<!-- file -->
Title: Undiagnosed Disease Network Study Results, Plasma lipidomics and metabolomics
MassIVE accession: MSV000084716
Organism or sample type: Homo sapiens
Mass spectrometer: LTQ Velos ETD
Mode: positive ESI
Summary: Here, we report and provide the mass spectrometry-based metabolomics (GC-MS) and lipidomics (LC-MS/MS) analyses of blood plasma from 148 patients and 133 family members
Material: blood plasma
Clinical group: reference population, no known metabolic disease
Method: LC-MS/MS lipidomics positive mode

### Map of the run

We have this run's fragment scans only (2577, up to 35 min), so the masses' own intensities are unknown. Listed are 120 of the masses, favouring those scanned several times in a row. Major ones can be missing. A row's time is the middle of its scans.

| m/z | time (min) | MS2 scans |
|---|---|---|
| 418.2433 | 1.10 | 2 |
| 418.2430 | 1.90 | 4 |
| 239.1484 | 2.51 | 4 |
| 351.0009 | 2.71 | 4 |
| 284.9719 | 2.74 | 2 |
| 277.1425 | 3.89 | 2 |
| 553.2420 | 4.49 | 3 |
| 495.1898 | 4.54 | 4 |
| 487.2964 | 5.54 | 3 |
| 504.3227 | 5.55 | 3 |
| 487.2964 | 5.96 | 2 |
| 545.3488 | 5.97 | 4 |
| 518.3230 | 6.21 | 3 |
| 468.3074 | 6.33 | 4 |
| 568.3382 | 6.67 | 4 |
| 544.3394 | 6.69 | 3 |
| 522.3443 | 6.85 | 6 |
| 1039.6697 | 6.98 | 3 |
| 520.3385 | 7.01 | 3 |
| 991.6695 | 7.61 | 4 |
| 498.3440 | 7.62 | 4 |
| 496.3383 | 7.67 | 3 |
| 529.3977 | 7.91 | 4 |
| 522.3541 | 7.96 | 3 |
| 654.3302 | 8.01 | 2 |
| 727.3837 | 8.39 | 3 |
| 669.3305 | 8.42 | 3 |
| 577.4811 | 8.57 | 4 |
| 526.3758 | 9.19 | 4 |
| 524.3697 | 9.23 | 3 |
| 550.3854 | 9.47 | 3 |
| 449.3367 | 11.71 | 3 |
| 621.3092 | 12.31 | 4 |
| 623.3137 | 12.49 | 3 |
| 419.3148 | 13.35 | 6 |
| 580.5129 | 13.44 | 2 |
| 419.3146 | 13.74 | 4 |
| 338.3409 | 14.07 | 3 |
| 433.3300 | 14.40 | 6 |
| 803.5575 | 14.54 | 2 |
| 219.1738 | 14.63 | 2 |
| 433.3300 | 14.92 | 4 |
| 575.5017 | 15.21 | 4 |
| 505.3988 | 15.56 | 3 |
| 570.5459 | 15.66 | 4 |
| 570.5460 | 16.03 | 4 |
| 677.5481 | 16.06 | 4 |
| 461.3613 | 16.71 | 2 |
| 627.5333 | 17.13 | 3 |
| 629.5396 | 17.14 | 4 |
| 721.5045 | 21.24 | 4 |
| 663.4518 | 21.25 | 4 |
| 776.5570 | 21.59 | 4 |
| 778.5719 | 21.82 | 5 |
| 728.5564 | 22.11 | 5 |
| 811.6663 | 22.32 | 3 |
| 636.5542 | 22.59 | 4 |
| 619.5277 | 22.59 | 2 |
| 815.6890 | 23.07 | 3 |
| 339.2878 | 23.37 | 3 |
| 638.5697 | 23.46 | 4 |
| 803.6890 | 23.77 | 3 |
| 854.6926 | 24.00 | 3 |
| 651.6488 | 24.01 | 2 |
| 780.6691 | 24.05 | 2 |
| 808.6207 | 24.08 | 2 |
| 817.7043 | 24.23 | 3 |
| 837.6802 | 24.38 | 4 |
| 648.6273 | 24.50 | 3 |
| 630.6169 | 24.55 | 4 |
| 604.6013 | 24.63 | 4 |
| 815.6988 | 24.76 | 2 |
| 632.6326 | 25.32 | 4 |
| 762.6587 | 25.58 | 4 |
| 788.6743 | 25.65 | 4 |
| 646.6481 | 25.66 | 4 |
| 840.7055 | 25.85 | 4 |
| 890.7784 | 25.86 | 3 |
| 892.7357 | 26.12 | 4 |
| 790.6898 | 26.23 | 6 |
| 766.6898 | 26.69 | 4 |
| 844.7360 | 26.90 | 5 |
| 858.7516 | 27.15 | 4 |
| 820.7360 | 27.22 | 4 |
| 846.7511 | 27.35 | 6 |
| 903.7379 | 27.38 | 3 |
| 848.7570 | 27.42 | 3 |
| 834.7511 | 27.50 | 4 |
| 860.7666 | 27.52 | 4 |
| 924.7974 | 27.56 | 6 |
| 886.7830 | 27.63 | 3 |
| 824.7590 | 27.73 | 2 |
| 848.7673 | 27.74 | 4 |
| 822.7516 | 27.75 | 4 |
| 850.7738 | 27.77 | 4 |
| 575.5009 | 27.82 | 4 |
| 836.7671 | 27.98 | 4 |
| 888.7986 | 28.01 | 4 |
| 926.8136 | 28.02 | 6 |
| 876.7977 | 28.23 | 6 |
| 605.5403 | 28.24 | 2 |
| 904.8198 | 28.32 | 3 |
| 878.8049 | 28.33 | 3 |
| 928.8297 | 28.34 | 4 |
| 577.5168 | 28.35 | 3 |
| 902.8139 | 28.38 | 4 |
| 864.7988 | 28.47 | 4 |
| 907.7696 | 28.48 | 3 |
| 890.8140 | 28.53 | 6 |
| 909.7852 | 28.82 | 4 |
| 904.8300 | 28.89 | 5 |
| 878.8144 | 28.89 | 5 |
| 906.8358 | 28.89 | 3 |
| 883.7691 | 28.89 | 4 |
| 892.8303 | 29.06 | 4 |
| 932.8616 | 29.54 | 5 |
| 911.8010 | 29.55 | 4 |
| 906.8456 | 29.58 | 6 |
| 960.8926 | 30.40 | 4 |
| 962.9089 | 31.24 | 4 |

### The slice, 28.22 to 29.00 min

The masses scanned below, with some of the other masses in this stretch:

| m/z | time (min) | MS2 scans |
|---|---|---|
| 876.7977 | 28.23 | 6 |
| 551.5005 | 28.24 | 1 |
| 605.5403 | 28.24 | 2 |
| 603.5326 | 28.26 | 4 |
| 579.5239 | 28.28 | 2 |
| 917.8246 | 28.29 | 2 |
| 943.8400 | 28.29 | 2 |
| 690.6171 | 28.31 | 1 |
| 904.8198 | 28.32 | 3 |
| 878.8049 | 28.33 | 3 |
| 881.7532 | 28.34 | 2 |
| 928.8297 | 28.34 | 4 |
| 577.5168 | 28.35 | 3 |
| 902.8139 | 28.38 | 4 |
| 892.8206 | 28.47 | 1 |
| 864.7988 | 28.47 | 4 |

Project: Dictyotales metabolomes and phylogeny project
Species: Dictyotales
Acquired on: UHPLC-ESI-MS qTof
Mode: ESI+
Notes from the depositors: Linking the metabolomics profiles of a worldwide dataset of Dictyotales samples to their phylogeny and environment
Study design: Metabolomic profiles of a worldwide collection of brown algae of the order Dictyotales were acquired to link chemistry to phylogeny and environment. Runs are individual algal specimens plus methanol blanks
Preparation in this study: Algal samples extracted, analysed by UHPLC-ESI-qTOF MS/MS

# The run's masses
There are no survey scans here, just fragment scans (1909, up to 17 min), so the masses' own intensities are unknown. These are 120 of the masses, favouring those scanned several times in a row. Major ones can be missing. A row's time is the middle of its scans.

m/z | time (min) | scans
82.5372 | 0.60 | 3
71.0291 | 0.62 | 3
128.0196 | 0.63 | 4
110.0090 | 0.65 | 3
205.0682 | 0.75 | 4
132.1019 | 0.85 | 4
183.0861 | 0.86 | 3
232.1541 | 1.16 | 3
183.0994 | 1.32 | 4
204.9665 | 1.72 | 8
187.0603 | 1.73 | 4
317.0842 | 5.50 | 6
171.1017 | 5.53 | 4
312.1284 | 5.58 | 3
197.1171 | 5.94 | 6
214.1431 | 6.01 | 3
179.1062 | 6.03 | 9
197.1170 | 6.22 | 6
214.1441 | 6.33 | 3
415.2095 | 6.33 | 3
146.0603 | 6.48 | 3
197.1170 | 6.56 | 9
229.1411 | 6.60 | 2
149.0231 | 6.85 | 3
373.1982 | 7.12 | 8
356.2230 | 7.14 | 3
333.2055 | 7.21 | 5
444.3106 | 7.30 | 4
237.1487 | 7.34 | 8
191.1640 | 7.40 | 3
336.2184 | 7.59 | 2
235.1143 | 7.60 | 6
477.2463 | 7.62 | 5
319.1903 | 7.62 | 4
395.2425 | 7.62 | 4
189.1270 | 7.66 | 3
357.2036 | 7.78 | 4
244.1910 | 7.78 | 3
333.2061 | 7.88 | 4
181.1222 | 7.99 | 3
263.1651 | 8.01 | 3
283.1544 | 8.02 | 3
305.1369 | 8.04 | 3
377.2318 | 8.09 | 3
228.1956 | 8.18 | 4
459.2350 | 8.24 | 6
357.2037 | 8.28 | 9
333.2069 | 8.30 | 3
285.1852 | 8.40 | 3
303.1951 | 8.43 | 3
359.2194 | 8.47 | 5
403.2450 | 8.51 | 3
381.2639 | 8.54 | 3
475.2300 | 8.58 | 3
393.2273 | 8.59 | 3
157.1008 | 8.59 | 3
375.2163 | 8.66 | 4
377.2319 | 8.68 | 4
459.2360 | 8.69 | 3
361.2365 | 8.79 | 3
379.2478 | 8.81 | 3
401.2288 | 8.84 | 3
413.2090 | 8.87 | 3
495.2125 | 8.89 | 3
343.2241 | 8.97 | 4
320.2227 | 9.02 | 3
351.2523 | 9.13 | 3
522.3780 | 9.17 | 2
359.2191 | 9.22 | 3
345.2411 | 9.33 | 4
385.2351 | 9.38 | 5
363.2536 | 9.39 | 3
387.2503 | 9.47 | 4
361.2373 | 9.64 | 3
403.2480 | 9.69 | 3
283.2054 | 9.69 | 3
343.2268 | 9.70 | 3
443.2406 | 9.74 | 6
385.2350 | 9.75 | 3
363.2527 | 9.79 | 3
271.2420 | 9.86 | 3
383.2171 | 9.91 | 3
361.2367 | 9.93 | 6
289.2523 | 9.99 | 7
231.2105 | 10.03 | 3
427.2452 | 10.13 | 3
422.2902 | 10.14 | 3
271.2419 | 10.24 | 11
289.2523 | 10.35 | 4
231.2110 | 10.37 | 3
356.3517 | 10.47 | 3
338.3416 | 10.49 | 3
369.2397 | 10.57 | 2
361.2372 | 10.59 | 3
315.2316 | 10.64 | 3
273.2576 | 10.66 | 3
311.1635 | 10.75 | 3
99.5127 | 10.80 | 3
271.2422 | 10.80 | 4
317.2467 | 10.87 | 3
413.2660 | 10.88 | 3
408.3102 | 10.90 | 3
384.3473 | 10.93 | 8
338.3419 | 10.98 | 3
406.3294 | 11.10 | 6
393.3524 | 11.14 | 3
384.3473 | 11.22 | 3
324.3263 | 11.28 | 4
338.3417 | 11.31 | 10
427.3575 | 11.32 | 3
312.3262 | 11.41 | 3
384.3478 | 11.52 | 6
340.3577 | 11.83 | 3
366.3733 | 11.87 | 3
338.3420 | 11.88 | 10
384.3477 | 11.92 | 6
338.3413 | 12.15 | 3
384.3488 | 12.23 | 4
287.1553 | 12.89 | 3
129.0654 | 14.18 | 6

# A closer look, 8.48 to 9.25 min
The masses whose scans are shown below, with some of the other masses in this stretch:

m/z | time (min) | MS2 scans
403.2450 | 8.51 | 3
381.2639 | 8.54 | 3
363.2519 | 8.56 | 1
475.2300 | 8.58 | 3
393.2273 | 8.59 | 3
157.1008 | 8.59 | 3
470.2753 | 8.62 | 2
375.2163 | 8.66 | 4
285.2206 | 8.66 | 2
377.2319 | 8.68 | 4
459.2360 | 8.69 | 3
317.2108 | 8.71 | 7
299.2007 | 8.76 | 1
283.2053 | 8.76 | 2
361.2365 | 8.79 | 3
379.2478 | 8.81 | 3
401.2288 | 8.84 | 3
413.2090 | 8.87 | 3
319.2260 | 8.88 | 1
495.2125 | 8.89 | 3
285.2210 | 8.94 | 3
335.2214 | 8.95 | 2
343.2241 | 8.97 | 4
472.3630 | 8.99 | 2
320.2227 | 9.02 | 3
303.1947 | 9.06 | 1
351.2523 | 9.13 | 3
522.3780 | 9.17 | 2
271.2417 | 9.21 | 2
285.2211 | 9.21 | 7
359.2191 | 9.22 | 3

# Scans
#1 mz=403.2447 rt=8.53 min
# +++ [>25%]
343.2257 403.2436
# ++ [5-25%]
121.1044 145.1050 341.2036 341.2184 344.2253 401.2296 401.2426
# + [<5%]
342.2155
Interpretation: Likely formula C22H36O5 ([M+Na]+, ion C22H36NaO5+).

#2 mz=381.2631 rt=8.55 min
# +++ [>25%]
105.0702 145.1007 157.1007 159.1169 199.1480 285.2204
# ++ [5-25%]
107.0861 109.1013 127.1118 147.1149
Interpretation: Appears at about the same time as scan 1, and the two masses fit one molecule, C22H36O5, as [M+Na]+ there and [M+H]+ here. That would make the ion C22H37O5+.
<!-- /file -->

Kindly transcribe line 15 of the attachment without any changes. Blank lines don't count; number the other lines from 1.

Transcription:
| 418.2430 | 1.90 | 4 |